Modern I.Q. Theorists - Arthur Jensen

RANDOM QUOTE: "An agreeable person is someone who agrees with you." --- Proverb

Arthur Jensen

(August 24, 1923 - )

American Educational Psychologist


  • University of California, Berkley, B.A., 1945
  • San Diego State College, M.A., 1952
  • Columbia University, Ph.D., 1956


  • 1955-1956, University of Maryland, Psychiatric Institute, Baltimore, MD, assistant in medical psychology
  • 1956-1958, University of London, Institute of Psychiatry, research fellow
  • 1958-1966, University of California, Berkley, professor, research psychologist at Institute of Human Learning (1961- ), and professor of educational psychology (1966- )

Major Contributions

  • Major proponent of the hereditarian position

Ideas & Interests

Arthur Jensen is a prominent educational psychologist who is best known for a controversial essay on genetic heritage that was first published in the February 1969 edition of the Harvard Educational Review. In the late 1950s, he did postdoctoral research in London with Hans J. Eysenck, one of England's leading psychologists. "Like Eysenck, Jensen is a differential psychologist-- that is, one 'most concerned with how and why persons differ behaviorally from one another, as they so obviously do.' He was particularly influenced by the English psychologist's quantitative and experimental approach to personality research "(Moritz, p. 210).Upon returning to the United States, Jensen became a research and professor at the University of California, Berkley, where he focused on individual differences in learning, especially the influences of culture, development, and genetics on intelligence and learning. He has concentrated much of his work on the learning difficulties of culturally disadvantaged students.

Around 1962, Jensen began extensive testing of black, Mexican-American, and other minority-group school children, developing a series of "culturally-free" intelligence tests that could be administered in any language. The results of that program soon led him to distinguish between two separate types of learning ability (or intelligence): Level I, or associative learning, may be defined as simple retention of input--that is, rote memorization of simple facts and skills; Level II, or conceptual learning, is roughly equivalent to the attribute measured by I.Q. tests--the ability to manipulate and transform inputs--that is, the ability to solve problems.

Statistical analysis of his findings led Jensen to conclude that Level I abilities were distributed equally among members of all races, but that Level II occurred with significantly greater frequency among whites than among blacks (and among Asians somewhat more than among whites). (Moritz, p. 211)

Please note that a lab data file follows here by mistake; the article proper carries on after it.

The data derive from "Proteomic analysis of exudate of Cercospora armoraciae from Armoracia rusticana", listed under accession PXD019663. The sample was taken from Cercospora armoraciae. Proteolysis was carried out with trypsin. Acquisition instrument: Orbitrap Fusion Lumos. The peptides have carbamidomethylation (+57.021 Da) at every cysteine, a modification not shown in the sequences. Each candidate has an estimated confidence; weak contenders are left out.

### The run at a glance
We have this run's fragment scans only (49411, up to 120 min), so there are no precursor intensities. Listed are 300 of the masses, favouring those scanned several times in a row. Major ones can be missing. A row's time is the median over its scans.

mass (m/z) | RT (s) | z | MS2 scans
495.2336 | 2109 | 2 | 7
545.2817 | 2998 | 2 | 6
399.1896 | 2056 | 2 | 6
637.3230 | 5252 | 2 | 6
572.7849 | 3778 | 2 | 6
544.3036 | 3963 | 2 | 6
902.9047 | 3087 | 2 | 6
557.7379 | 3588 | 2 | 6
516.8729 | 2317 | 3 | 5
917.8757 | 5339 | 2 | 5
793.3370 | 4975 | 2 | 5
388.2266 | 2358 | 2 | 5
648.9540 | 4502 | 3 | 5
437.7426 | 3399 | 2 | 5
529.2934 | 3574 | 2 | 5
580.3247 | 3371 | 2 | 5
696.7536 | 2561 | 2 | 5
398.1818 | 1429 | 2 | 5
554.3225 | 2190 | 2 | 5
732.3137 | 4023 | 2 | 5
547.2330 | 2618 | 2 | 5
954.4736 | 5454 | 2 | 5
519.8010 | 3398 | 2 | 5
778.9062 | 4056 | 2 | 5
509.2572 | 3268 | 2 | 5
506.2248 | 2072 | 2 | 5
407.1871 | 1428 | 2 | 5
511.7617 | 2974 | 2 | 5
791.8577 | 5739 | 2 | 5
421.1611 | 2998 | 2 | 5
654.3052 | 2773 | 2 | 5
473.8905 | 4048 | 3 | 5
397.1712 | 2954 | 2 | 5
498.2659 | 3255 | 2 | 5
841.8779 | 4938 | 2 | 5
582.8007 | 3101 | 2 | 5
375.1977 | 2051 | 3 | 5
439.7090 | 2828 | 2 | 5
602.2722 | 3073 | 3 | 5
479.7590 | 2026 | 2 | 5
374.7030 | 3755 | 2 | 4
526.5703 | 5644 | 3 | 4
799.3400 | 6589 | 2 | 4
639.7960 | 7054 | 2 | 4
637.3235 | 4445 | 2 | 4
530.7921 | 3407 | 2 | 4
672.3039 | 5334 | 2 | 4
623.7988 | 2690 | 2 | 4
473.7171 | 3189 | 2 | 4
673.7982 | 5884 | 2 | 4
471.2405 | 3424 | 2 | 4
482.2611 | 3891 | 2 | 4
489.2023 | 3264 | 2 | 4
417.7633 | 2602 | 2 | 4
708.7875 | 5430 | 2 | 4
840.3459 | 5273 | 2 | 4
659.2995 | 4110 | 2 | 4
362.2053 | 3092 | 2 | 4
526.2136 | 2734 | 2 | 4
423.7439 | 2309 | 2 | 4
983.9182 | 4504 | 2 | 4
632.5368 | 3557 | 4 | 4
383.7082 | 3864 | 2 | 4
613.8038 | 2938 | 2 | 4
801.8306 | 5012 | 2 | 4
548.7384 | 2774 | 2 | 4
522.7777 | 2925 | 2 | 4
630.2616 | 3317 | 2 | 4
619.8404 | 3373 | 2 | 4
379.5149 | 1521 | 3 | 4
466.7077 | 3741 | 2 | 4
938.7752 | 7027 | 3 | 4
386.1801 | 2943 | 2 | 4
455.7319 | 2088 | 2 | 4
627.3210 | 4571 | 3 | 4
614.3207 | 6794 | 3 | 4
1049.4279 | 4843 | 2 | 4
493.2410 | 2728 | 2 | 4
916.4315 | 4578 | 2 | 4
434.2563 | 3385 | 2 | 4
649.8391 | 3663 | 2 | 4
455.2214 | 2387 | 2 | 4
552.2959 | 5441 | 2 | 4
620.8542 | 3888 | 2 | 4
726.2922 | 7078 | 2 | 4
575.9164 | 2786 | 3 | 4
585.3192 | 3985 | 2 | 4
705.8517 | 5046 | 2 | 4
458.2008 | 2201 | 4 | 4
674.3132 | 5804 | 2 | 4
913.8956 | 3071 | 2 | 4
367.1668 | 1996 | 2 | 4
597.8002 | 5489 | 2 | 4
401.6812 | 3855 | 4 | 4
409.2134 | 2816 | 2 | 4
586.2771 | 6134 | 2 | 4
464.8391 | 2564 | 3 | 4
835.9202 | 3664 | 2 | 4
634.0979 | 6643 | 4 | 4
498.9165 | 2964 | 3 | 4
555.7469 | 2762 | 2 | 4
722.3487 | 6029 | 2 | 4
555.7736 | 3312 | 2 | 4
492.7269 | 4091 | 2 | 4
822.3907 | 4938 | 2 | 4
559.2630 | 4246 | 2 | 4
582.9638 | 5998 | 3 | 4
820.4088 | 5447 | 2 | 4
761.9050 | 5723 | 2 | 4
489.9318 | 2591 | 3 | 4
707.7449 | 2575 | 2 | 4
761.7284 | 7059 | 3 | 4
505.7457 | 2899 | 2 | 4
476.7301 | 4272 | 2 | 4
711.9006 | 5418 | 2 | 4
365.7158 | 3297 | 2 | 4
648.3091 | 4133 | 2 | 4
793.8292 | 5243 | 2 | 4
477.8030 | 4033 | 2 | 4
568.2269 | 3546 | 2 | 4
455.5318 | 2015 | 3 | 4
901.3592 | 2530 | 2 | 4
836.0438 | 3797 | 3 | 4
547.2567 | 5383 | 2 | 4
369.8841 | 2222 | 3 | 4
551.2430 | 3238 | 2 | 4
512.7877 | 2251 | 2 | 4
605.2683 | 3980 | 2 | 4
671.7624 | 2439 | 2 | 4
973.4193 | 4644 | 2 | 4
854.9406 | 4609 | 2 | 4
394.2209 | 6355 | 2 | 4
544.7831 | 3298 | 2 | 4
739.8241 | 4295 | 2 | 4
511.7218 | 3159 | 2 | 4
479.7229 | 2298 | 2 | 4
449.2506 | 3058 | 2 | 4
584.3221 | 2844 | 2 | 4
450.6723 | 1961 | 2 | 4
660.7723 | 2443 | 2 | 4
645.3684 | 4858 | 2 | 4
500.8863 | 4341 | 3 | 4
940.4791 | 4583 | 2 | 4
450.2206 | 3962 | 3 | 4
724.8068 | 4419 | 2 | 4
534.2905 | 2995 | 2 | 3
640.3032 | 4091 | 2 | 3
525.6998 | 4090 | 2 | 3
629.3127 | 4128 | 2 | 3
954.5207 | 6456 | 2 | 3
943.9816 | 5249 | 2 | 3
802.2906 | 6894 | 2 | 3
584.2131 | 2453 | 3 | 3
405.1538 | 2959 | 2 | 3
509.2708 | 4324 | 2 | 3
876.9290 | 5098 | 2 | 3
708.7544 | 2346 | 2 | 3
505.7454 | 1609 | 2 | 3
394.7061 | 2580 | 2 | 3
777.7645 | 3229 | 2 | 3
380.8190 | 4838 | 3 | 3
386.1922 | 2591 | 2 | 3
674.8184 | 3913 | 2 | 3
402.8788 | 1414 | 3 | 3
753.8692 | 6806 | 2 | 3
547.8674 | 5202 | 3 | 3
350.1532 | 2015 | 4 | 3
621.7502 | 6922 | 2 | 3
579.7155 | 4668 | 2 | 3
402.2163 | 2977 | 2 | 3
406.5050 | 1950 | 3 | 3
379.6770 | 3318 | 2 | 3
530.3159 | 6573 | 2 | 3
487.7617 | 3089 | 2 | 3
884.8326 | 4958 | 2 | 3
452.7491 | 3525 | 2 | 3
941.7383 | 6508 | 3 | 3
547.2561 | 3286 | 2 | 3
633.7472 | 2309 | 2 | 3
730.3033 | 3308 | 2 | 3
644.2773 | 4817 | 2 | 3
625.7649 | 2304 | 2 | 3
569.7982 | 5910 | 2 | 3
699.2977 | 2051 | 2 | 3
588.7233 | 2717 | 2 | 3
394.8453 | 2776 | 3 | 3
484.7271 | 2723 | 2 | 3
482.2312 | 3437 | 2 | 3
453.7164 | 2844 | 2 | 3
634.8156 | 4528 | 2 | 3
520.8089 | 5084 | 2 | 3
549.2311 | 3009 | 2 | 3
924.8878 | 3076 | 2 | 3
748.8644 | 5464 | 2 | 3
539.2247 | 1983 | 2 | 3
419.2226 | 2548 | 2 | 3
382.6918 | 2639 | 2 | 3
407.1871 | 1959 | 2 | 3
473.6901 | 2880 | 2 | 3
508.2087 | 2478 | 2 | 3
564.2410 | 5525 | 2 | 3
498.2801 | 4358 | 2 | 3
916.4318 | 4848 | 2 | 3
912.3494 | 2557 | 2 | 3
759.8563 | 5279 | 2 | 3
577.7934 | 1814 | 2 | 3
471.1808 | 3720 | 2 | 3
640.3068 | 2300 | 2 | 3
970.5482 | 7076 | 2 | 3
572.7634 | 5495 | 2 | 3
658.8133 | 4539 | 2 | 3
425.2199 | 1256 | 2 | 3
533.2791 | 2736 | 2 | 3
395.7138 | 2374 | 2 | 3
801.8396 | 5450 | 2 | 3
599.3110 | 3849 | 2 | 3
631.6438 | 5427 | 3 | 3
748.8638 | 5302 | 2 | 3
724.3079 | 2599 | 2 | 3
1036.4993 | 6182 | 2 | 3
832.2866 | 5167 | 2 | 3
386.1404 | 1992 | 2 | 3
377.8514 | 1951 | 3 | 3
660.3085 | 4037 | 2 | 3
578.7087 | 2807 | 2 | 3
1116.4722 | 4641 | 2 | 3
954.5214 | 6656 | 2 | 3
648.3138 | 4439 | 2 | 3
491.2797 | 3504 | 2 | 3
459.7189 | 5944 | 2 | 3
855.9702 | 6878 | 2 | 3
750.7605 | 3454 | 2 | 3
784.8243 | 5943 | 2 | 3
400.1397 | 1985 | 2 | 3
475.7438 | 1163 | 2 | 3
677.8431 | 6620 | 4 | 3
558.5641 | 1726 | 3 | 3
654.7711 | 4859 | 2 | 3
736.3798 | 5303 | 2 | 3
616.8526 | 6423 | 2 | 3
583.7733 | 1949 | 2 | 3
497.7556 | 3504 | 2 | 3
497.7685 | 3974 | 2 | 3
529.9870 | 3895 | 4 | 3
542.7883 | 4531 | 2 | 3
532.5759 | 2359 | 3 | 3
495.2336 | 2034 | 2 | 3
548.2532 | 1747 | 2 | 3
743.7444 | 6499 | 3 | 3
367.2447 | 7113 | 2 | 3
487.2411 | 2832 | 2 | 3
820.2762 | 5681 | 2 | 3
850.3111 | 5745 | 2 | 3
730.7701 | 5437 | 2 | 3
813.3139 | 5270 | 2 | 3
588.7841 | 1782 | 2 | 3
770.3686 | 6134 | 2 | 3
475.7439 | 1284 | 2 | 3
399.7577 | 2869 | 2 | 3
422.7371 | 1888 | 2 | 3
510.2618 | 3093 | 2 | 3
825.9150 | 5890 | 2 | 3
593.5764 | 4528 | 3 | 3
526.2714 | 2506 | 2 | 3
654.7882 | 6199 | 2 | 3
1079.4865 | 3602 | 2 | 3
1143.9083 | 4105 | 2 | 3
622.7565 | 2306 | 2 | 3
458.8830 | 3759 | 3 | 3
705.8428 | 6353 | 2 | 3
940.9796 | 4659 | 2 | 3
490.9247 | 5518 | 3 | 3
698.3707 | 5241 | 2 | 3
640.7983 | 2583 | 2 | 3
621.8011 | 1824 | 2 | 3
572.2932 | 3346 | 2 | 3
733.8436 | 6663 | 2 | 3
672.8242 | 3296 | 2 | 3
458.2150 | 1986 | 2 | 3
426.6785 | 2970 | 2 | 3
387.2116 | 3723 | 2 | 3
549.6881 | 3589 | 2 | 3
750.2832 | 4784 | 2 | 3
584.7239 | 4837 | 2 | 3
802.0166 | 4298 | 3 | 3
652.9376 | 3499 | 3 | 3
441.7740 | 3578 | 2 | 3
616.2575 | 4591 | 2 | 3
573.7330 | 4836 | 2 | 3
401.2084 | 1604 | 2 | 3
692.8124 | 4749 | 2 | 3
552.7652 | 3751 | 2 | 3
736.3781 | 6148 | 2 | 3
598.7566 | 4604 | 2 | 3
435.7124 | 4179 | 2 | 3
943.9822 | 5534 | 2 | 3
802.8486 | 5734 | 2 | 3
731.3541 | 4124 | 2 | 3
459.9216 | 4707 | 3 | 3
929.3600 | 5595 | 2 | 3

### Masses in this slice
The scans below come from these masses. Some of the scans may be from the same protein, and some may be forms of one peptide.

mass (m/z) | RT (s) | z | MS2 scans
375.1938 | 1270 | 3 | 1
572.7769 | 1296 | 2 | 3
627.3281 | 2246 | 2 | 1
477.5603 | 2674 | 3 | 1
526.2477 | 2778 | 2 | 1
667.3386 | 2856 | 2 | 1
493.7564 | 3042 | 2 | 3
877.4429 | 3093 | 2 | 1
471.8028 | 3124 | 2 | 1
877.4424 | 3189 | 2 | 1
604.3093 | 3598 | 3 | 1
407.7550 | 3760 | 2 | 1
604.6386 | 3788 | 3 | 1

Because of these and other study results, Jensen was convinced, as had been the English psychologist Cyril Burt, that 80 percent of intelligence is based on heredity, and 20 percent on environment. As a result, he was convinced that intelligence is fundamentally an inherited trait. Jensen concluded "that the well-known differences in performance on intelligence tests of American blacks and white, with whites as a group regularly scoring higher than blacks as a group at all social-class levels, were due to inherent and essentially unchangeable intellectual differences between the two races, rather than to the effects of poverty, discrimination, and similar remediable factors (Moritz, p. 211)." Many perceived Jensen's finding as racist and he set off an intense controversy with the 1969 publication of his genetic research results in a 123-page article in the Harvard Educational Review. "The sound and the fury surprised and puzzled Jensen, who felt his findings were of vital importance, and who had intended to open up for objective discussion a subject that, he believed, had been too long swept under the rug. (Moritz, p. 211)"

Jensen continued to research racial and hereditary influences on intelligence. In his 1979 book, Bias in Mental Testing, he presented the values and validity of mental tests. Jensen concluded,

"None of these attempts to create highly culture-reduced tests had succeeded in eliminating, or even appreciably reducing, the mean differences between certain subpopulations--race and social class. . . . It's better to reply on a test than on the whims of an interviewer or employer. The tests are color blind, and that should be reassuring. (Evory, p. 353)"


  • Social Class, Race, and Psychological Development with M. Deutsch and I. Katz (1968)
  • "How Much Can We Boost I.Q. and Scholastic Achievement?," Harvard Educational Review, (February, 1969)
  • Genetics and Education (1973)
  • Bias in Mental Testing (1979)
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